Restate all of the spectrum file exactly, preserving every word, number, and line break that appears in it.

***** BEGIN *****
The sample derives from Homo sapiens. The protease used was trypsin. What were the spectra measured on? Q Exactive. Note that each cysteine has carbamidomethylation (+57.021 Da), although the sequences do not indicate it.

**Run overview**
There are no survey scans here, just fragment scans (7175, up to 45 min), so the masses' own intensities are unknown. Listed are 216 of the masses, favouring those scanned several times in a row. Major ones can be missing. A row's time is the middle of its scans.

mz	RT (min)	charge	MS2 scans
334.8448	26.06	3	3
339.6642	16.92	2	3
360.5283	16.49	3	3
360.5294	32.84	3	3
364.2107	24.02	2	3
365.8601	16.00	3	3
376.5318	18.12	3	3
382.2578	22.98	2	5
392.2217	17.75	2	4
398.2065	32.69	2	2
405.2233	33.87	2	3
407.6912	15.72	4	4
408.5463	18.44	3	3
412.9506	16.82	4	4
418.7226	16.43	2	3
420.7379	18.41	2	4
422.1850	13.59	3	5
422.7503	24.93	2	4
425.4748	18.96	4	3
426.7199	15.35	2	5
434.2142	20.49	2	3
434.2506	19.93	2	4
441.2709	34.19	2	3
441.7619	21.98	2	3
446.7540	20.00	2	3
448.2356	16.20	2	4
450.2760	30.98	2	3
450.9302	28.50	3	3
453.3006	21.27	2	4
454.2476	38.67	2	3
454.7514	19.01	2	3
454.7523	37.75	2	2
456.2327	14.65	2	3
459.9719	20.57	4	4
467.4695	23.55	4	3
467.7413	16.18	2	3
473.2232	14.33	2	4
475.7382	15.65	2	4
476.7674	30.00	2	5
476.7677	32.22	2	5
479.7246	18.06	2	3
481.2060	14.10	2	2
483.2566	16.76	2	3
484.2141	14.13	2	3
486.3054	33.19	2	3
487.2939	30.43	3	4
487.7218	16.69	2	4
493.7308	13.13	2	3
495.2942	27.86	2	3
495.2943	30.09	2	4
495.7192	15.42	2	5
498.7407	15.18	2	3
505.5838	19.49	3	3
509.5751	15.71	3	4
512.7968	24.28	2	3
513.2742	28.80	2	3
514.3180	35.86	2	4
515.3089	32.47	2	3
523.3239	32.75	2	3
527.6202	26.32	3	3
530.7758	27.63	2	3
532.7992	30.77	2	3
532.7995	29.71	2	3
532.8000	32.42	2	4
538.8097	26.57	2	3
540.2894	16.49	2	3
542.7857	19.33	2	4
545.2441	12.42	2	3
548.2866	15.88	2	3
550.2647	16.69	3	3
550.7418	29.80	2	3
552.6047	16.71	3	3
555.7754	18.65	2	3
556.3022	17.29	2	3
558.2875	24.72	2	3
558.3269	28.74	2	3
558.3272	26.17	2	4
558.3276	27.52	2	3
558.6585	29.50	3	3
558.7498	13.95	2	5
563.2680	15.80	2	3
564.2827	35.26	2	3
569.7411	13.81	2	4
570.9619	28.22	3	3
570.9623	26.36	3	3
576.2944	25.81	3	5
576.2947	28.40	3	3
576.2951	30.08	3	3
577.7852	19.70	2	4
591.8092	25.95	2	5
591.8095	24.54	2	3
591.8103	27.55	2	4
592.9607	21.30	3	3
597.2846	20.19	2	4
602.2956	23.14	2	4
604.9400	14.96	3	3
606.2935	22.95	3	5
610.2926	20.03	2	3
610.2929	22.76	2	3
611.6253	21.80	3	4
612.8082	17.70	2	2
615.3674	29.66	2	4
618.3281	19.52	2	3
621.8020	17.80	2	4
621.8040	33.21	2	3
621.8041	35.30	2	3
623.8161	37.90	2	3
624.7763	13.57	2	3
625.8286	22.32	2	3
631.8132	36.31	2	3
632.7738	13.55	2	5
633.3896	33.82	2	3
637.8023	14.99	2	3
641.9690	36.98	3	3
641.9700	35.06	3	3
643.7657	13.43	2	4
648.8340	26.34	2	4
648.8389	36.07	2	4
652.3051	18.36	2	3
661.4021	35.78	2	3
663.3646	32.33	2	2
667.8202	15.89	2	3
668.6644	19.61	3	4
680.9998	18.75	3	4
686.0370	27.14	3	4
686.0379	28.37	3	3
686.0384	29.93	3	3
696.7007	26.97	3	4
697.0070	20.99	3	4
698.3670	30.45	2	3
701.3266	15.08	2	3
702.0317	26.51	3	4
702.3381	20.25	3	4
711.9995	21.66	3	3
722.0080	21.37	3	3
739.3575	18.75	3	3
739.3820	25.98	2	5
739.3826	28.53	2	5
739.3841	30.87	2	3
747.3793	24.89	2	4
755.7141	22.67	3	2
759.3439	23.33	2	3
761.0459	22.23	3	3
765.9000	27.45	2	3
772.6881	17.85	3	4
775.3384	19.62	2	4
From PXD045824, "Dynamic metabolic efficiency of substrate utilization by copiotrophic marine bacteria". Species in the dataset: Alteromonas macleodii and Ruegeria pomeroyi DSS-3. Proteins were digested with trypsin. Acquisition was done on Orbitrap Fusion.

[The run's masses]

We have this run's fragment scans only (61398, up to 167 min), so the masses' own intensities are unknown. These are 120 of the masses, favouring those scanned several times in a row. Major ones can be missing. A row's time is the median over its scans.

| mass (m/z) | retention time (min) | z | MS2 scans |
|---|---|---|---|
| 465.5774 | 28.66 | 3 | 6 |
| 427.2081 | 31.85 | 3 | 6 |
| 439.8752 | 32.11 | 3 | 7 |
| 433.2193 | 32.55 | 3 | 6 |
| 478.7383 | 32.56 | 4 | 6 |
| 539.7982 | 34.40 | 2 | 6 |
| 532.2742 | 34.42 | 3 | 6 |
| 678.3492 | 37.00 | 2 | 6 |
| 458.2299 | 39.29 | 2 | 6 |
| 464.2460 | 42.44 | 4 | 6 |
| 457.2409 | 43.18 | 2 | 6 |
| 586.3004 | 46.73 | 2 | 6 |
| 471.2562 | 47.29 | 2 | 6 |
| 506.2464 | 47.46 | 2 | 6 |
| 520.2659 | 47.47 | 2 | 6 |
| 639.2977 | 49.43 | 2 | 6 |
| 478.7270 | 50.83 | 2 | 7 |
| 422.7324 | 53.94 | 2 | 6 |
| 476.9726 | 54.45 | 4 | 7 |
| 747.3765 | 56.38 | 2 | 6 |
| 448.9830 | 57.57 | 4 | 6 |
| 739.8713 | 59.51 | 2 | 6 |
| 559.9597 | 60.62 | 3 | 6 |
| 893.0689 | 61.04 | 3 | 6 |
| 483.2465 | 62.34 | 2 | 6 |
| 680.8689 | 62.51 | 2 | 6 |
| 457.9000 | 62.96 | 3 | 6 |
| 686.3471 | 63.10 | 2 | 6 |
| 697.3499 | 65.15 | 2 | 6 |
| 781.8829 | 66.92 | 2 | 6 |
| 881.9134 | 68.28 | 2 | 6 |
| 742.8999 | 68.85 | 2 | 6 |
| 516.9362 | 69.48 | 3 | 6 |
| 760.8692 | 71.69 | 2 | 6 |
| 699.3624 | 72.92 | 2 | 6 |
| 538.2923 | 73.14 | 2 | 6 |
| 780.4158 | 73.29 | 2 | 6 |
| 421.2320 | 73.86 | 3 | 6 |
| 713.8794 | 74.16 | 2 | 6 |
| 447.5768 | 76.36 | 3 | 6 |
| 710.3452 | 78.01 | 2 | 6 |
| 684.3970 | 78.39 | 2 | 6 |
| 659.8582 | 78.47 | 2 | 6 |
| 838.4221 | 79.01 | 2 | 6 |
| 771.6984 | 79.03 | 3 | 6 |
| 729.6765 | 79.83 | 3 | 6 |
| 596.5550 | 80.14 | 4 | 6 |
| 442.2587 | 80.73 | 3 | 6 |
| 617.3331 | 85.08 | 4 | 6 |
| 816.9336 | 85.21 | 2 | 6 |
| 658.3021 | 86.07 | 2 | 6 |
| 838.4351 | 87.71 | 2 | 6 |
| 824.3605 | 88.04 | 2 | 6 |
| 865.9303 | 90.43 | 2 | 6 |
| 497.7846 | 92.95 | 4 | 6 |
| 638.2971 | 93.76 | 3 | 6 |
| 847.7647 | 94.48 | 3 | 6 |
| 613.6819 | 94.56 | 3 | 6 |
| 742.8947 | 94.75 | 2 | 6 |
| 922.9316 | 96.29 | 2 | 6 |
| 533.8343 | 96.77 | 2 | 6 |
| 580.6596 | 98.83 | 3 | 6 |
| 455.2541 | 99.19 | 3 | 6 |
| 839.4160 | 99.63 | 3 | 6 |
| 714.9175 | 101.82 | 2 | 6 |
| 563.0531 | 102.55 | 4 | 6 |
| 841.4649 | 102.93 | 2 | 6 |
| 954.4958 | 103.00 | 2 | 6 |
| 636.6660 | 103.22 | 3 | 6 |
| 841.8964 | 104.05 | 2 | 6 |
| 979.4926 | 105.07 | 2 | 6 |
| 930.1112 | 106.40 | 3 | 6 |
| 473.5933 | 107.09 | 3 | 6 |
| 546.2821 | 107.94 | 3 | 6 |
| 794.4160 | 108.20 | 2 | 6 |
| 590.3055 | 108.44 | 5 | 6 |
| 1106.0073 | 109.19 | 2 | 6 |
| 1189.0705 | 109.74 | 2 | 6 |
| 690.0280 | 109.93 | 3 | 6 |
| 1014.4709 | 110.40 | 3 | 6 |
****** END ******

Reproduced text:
The sample derives from Homo sapiens. The protease used was trypsin. What were the spectra measured on? Q Exactive. Note that each cysteine has carbamidomethylation (+57.021 Da), although the sequences do not indicate it.

**Run overview**
There are no survey scans here, just fragment scans (7175, up to 45 min), so the masses' own intensities are unknown. Listed are 216 of the masses, favouring those scanned several times in a row. Major ones can be missing. A row's time is the middle of its scans.

mz	RT (min)	charge	MS2 scans
334.8448	26.06	3	3
339.6642	16.92	2	3
360.5283	16.49	3	3
360.5294	32.84	3	3
364.2107	24.02	2	3
365.8601	16.00	3	3
376.5318	18.12	3	3
382.2578	22.98	2	5
392.2217	17.75	2	4
398.2065	32.69	2	2
405.2233	33.87	2	3
407.6912	15.72	4	4
408.5463	18.44	3	3
412.9506	16.82	4	4
418.7226	16.43	2	3
420.7379	18.41	2	4
422.1850	13.59	3	5
422.7503	24.93	2	4
425.4748	18.96	4	3
426.7199	15.35	2	5
434.2142	20.49	2	3
434.2506	19.93	2	4
441.2709	34.19	2	3
441.7619	21.98	2	3
446.7540	20.00	2	3
448.2356	16.20	2	4
450.2760	30.98	2	3
450.9302	28.50	3	3
453.3006	21.27	2	4
454.2476	38.67	2	3
454.7514	19.01	2	3
454.7523	37.75	2	2
456.2327	14.65	2	3
459.9719	20.57	4	4
467.4695	23.55	4	3
467.7413	16.18	2	3
473.2232	14.33	2	4
475.7382	15.65	2	4
476.7674	30.00	2	5
476.7677	32.22	2	5
479.7246	18.06	2	3
481.2060	14.10	2	2
483.2566	16.76	2	3
484.2141	14.13	2	3
486.3054	33.19	2	3
487.2939	30.43	3	4
487.7218	16.69	2	4
493.7308	13.13	2	3
495.2942	27.86	2	3
495.2943	30.09	2	4
495.7192	15.42	2	5
498.7407	15.18	2	3
505.5838	19.49	3	3
509.5751	15.71	3	4
512.7968	24.28	2	3
513.2742	28.80	2	3
514.3180	35.86	2	4
515.3089	32.47	2	3
523.3239	32.75	2	3
527.6202	26.32	3	3
530.7758	27.63	2	3
532.7992	30.77	2	3
532.7995	29.71	2	3
532.8000	32.42	2	4
538.8097	26.57	2	3
540.2894	16.49	2	3
542.7857	19.33	2	4
545.2441	12.42	2	3
548.2866	15.88	2	3
550.2647	16.69	3	3
550.7418	29.80	2	3
552.6047	16.71	3	3
555.7754	18.65	2	3
556.3022	17.29	2	3
558.2875	24.72	2	3
558.3269	28.74	2	3
558.3272	26.17	2	4
558.3276	27.52	2	3
558.6585	29.50	3	3
558.7498	13.95	2	5
563.2680	15.80	2	3
564.2827	35.26	2	3
569.7411	13.81	2	4
570.9619	28.22	3	3
570.9623	26.36	3	3
576.2944	25.81	3	5
576.2947	28.40	3	3
576.2951	30.08	3	3
577.7852	19.70	2	4
591.8092	25.95	2	5
591.8095	24.54	2	3
591.8103	27.55	2	4
592.9607	21.30	3	3
597.2846	20.19	2	4
602.2956	23.14	2	4
604.9400	14.96	3	3
606.2935	22.95	3	5
610.2926	20.03	2	3
610.2929	22.76	2	3
611.6253	21.80	3	4
612.8082	17.70	2	2
615.3674	29.66	2	4
618.3281	19.52	2	3
621.8020	17.80	2	4
621.8040	33.21	2	3
621.8041	35.30	2	3
623.8161	37.90	2	3
624.7763	13.57	2	3
625.8286	22.32	2	3
631.8132	36.31	2	3
632.7738	13.55	2	5
633.3896	33.82	2	3
637.8023	14.99	2	3
641.9690	36.98	3	3
641.9700	35.06	3	3
643.7657	13.43	2	4
648.8340	26.34	2	4
648.8389	36.07	2	4
652.3051	18.36	2	3
661.4021	35.78	2	3
663.3646	32.33	2	2
667.8202	15.89	2	3
668.6644	19.61	3	4
680.9998	18.75	3	4
686.0370	27.14	3	4
686.0379	28.37	3	3
686.0384	29.93	3	3
696.7007	26.97	3	4
697.0070	20.99	3	4
698.3670	30.45	2	3
701.3266	15.08	2	3
702.0317	26.51	3	4
702.3381	20.25	3	4
711.9995	21.66	3	3
722.0080	21.37	3	3
739.3575	18.75	3	3
739.3820	25.98	2	5
739.3826	28.53	2	5
739.3841	30.87	2	3
747.3793	24.89	2	4
755.7141	22.67	3	2
759.3439	23.33	2	3
761.0459	22.23	3	3
765.9000	27.45	2	3
772.6881	17.85	3	4
775.3384	19.62	2	4
From PXD045824, "Dynamic metabolic efficiency of substrate utilization by copiotrophic marine bacteria". Species in the dataset: Alteromonas macleodii and Ruegeria pomeroyi DSS-3. Proteins were digested with trypsin. Acquisition was done on Orbitrap Fusion.

[The run's masses]

We have this run's fragment scans only (61398, up to 167 min), so the masses' own intensities are unknown. These are 120 of the masses, favouring those scanned several times in a row. Major ones can be missing. A row's time is the median over its scans.

| mass (m/z) | retention time (min) | z | MS2 scans |
|---|---|---|---|
| 465.5774 | 28.66 | 3 | 6 |
| 427.2081 | 31.85 | 3 | 6 |
| 439.8752 | 32.11 | 3 | 7 |
| 433.2193 | 32.55 | 3 | 6 |
| 478.7383 | 32.56 | 4 | 6 |
| 539.7982 | 34.40 | 2 | 6 |
| 532.2742 | 34.42 | 3 | 6 |
| 678.3492 | 37.00 | 2 | 6 |
| 458.2299 | 39.29 | 2 | 6 |
| 464.2460 | 42.44 | 4 | 6 |
| 457.2409 | 43.18 | 2 | 6 |
| 586.3004 | 46.73 | 2 | 6 |
| 471.2562 | 47.29 | 2 | 6 |
| 506.2464 | 47.46 | 2 | 6 |
| 520.2659 | 47.47 | 2 | 6 |
| 639.2977 | 49.43 | 2 | 6 |
| 478.7270 | 50.83 | 2 | 7 |
| 422.7324 | 53.94 | 2 | 6 |
| 476.9726 | 54.45 | 4 | 7 |
| 747.3765 | 56.38 | 2 | 6 |
| 448.9830 | 57.57 | 4 | 6 |
| 739.8713 | 59.51 | 2 | 6 |
| 559.9597 | 60.62 | 3 | 6 |
| 893.0689 | 61.04 | 3 | 6 |
| 483.2465 | 62.34 | 2 | 6 |
| 680.8689 | 62.51 | 2 | 6 |
| 457.9000 | 62.96 | 3 | 6 |
| 686.3471 | 63.10 | 2 | 6 |
| 697.3499 | 65.15 | 2 | 6 |
| 781.8829 | 66.92 | 2 | 6 |
| 881.9134 | 68.28 | 2 | 6 |
| 742.8999 | 68.85 | 2 | 6 |
| 516.9362 | 69.48 | 3 | 6 |
| 760.8692 | 71.69 | 2 | 6 |
| 699.3624 | 72.92 | 2 | 6 |
| 538.2923 | 73.14 | 2 | 6 |
| 780.4158 | 73.29 | 2 | 6 |
| 421.2320 | 73.86 | 3 | 6 |
| 713.8794 | 74.16 | 2 | 6 |
| 447.5768 | 76.36 | 3 | 6 |
| 710.3452 | 78.01 | 2 | 6 |
| 684.3970 | 78.39 | 2 | 6 |
| 659.8582 | 78.47 | 2 | 6 |
| 838.4221 | 79.01 | 2 | 6 |
| 771.6984 | 79.03 | 3 | 6 |
| 729.6765 | 79.83 | 3 | 6 |
| 596.5550 | 80.14 | 4 | 6 |
| 442.2587 | 80.73 | 3 | 6 |
| 617.3331 | 85.08 | 4 | 6 |
| 816.9336 | 85.21 | 2 | 6 |
| 658.3021 | 86.07 | 2 | 6 |
| 838.4351 | 87.71 | 2 | 6 |
| 824.3605 | 88.04 | 2 | 6 |
| 865.9303 | 90.43 | 2 | 6 |
| 497.7846 | 92.95 | 4 | 6 |
| 638.2971 | 93.76 | 3 | 6 |
| 847.7647 | 94.48 | 3 | 6 |
| 613.6819 | 94.56 | 3 | 6 |
| 742.8947 | 94.75 | 2 | 6 |
| 922.9316 | 96.29 | 2 | 6 |
| 533.8343 | 96.77 | 2 | 6 |
| 580.6596 | 98.83 | 3 | 6 |
| 455.2541 | 99.19 | 3 | 6 |
| 839.4160 | 99.63 | 3 | 6 |
| 714.9175 | 101.82 | 2 | 6 |
| 563.0531 | 102.55 | 4 | 6 |
| 841.4649 | 102.93 | 2 | 6 |
| 954.4958 | 103.00 | 2 | 6 |
| 636.6660 | 103.22 | 3 | 6 |
| 841.8964 | 104.05 | 2 | 6 |
| 979.4926 | 105.07 | 2 | 6 |
| 930.1112 | 106.40 | 3 | 6 |
| 473.5933 | 107.09 | 3 | 6 |
| 546.2821 | 107.94 | 3 | 6 |
| 794.4160 | 108.20 | 2 | 6 |
| 590.3055 | 108.44 | 5 | 6 |
| 1106.0073 | 109.19 | 2 | 6 |
| 1189.0705 | 109.74 | 2 | 6 |
| 690.0280 | 109.93 | 3 | 6 |
| 1014.4709 | 110.40 | 3 | 6 |